Florida's Sanibel Island is famous for its shell-strewn beaches and exotic wildlife, but on a recent visit, I came away equally impressed by Randy Wayne White, a local novelist who often sets his tales in that Gulf Coast region.
Ever pick up an ordinary-looking novel and discover you're in the hands of a master? That's what happened when I grabbed Wayne's dandy 2002 thriller "Twelve Mile Limit" at a Sanibel bookstore.
About half of his 40-plus books feature Marion "Doc" Ford, a retired National Security Agency agent and marine biologist with a knack for helping folks in trouble.
(One of Sanibel's best eateries -Doc Ford's Rum Bar and Grille - is named for this character; signed copies of White's books are sold at restaurant, where White himself often hangs out.)
In "Twelve Mile Limit," Ford investigates the disappearance of three scuba divers whose craft went down in moderate seas. They all had top-of-the-line flotation devices - yet a six-day Coast Guard search yielded no trace.
The real-life mystery on which the book is based was never solved, but Wayne takes Ford on a twisty quest in search of answers, with an atmospheric climax amid the jungles of Colombia.
At the Sun-Gazette, staff members tend to read. A lot. So we thought we would share what we're reading and let you know how they fare.
Submissions from the community also are encouraged and may be emailed to email@example.com.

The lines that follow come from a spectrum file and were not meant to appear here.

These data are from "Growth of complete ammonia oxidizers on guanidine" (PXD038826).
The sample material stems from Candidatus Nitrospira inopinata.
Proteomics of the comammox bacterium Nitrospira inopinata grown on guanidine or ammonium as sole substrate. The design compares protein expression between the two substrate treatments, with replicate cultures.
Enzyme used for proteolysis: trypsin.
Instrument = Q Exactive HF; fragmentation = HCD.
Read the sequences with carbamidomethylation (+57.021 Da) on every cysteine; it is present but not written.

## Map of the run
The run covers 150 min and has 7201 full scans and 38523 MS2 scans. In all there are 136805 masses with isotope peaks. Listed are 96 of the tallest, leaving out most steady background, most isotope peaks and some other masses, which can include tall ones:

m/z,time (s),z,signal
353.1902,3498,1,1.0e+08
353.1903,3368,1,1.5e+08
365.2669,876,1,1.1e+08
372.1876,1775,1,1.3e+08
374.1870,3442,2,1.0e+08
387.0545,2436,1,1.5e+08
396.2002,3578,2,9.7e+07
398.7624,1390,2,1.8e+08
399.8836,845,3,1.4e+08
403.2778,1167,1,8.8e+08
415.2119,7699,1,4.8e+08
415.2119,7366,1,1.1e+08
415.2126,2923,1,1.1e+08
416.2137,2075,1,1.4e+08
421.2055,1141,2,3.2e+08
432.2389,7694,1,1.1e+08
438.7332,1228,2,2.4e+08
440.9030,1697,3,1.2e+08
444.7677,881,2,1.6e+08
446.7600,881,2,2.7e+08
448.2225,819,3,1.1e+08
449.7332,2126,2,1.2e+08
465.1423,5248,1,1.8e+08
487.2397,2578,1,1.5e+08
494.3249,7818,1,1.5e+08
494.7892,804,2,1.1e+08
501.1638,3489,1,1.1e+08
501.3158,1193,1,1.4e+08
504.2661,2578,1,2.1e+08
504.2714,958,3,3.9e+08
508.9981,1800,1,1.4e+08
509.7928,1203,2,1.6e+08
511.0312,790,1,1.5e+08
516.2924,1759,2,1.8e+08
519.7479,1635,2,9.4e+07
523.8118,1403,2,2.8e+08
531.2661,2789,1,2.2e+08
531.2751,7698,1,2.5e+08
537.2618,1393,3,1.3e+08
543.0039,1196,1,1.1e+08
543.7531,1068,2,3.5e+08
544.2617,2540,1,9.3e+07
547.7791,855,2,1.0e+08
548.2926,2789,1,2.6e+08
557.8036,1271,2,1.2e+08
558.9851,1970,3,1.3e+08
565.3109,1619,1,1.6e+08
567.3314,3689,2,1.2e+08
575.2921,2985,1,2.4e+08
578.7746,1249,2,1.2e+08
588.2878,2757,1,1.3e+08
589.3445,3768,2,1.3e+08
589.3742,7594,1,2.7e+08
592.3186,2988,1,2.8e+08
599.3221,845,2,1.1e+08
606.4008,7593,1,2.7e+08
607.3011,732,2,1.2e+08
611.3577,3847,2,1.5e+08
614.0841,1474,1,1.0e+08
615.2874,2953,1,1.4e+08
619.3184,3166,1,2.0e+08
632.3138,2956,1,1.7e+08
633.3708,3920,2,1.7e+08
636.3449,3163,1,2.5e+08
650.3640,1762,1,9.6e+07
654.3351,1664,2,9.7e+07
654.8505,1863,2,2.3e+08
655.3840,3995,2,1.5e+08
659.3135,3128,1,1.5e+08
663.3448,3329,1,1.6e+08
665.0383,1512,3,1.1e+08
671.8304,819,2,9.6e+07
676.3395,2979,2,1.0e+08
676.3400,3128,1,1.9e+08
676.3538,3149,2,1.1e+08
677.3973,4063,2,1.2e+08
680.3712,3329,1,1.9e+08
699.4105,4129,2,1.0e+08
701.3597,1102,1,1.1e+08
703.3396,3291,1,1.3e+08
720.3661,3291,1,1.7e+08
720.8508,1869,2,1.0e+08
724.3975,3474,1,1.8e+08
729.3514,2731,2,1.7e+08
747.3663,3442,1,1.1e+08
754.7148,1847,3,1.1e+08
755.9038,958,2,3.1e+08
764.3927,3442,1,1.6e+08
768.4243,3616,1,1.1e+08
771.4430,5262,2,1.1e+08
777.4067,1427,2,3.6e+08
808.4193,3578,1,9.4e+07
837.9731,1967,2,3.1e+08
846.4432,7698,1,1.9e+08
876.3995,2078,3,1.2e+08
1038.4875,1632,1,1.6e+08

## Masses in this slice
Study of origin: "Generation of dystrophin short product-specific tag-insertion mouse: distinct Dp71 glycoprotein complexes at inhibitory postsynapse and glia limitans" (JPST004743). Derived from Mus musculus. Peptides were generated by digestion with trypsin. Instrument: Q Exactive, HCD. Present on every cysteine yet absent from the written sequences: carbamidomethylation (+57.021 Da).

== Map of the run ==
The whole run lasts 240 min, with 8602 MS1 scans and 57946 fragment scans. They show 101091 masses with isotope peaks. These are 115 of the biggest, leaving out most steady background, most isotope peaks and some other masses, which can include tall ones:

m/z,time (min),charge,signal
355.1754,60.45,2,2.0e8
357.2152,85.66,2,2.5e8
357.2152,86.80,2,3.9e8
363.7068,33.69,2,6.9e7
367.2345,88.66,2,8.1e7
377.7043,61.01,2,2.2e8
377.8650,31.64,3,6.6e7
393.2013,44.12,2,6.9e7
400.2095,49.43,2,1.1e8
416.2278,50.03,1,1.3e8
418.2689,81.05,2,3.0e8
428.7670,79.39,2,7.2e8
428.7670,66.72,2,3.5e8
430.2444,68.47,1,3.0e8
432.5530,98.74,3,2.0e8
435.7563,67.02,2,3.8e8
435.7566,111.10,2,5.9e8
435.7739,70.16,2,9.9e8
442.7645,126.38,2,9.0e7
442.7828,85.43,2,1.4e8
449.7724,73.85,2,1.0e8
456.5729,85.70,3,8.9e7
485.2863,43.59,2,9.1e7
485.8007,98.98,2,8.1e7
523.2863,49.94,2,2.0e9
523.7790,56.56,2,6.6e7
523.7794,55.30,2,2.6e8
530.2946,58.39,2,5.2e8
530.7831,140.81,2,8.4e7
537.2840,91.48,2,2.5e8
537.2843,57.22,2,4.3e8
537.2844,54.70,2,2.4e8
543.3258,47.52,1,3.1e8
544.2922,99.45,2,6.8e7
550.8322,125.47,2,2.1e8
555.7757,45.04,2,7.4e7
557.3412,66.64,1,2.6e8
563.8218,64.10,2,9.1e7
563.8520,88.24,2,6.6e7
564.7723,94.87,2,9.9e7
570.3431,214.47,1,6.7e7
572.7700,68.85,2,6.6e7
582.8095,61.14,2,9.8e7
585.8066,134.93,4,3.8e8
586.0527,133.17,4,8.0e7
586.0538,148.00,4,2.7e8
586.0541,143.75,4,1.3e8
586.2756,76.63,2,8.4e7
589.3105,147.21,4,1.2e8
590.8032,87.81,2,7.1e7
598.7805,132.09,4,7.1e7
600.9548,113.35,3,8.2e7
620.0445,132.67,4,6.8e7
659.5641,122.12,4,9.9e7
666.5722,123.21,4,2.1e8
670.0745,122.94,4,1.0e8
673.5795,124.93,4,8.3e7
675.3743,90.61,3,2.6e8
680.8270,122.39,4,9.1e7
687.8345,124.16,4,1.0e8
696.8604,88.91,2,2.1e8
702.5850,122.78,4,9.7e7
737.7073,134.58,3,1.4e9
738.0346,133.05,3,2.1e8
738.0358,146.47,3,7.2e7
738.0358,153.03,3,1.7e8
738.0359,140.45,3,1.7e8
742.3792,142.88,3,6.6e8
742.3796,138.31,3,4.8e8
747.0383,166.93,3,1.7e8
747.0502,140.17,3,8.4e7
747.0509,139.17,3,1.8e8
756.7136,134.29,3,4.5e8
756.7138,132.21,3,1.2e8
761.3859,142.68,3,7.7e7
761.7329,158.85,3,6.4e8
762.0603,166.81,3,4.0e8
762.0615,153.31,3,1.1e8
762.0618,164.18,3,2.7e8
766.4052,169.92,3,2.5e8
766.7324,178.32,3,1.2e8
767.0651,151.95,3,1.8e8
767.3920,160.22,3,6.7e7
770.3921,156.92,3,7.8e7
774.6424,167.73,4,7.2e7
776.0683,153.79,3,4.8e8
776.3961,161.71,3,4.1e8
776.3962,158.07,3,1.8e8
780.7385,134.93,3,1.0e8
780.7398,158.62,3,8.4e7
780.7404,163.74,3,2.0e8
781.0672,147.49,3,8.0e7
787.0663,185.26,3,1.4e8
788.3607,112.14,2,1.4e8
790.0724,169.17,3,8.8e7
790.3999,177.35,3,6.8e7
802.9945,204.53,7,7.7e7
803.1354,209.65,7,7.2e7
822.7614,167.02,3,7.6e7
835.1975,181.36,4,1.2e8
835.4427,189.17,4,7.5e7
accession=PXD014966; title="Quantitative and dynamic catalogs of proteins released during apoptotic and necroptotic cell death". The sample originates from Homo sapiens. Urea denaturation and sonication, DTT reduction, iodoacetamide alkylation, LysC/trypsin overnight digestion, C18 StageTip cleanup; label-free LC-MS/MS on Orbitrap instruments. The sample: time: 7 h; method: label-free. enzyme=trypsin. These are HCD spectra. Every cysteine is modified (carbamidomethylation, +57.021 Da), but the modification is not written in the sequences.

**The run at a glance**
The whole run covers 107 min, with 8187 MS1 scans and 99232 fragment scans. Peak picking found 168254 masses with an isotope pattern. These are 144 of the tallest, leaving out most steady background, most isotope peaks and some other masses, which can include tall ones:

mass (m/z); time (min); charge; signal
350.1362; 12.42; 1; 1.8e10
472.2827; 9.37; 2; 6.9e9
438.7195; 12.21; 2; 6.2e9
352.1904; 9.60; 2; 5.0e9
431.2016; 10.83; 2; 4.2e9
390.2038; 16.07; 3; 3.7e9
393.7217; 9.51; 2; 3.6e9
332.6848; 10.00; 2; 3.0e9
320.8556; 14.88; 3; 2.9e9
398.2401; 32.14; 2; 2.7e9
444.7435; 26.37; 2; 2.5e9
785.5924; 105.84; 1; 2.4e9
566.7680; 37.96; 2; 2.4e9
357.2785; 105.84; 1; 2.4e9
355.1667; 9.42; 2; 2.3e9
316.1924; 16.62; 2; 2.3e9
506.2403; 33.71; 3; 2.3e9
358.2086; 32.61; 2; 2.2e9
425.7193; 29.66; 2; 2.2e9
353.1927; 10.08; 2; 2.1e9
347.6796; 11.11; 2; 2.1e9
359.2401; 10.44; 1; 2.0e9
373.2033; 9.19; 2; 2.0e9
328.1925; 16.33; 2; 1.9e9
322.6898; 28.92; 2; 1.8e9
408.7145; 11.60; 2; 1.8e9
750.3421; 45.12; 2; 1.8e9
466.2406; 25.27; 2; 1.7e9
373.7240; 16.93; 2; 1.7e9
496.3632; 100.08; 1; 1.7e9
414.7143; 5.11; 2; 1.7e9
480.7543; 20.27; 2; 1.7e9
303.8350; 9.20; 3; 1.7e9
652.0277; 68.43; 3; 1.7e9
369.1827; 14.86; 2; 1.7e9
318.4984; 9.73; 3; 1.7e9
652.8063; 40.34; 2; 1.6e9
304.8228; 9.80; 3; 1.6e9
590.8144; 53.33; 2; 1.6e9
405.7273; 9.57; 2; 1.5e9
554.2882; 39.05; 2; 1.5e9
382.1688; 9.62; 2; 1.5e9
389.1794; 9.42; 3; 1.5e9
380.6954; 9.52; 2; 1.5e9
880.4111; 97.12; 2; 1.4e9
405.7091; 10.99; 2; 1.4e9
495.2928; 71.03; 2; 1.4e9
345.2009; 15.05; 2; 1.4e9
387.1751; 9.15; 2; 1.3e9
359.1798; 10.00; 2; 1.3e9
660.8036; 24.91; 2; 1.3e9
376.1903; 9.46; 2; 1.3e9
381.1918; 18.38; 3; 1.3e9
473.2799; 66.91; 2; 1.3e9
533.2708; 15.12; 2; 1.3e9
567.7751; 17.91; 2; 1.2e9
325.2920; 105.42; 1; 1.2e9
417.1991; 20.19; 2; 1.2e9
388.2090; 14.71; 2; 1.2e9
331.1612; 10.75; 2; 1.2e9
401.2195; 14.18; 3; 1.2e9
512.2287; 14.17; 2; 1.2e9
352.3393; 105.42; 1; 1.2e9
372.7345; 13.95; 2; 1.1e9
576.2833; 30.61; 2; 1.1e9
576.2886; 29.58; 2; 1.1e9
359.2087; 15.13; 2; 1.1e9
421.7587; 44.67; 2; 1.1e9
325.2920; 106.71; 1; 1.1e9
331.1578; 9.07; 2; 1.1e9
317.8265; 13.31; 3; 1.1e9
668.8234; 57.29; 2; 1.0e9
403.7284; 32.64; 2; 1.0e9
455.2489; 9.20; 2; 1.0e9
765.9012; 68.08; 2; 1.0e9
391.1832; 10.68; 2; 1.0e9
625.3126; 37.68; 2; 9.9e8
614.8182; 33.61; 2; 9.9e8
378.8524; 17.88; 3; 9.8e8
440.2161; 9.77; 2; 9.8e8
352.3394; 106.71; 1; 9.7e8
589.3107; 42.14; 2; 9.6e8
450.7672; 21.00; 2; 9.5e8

We also are interested in what you want us to read and review; just send us an email or give us a call at 326-1551.
Atmosphere, in fact, is among White's strengths. Having worked for years as a fishing guide, he writes with breath-taking authenticity about life in and around the ocean; a White paperback is like an $8 trip to the Gulf Coast - without the luggage or sand flies.
In keeping with the laid-back ambience of his beach-bum setting, White's plot is more rambling than linear, foraying into conflicts with a conceited movie star and the ongoing disappearance of various fish from Ford's laboratory.
In addition to the salty, sun-soaked atmosphere, White's other strength is encyclopedic knowledge of everything from chemistry to shark-attacks to high-tech weaponry to human trafficking.
In three sentences, he managed to explain the use of hours, minutes and seconds in latitude and longitude. A long-time fan of seagoing literature (Joseph Conrad, Alistair MacLean, Hammond Innes, Robb White), I've read about this for years but never really grasped it until now.
Granted, that says more about me than it does about White - but I like a popular, fast-moving book that also conveys real info.
There are nuggets of memorable wisdom as well; my favorite follows a description of fishing regulations that put small-boat owners out of business, leaving the market to conglomerates: "By disabling the people it can control, bureaucracy empowers the people and nations it cannot control."
I couldn't agree with Ford's cynical, secular, carefree world view -kind of a mix of hard science and Jimmy Buffett - but it's great beach reading and I hope to take White along on many future seaside holidays.
With several bestsellers to his name, it's no wonder Booklist recently dubbed White "one of the hottest writers in America."
3 1/2 stars (out of four)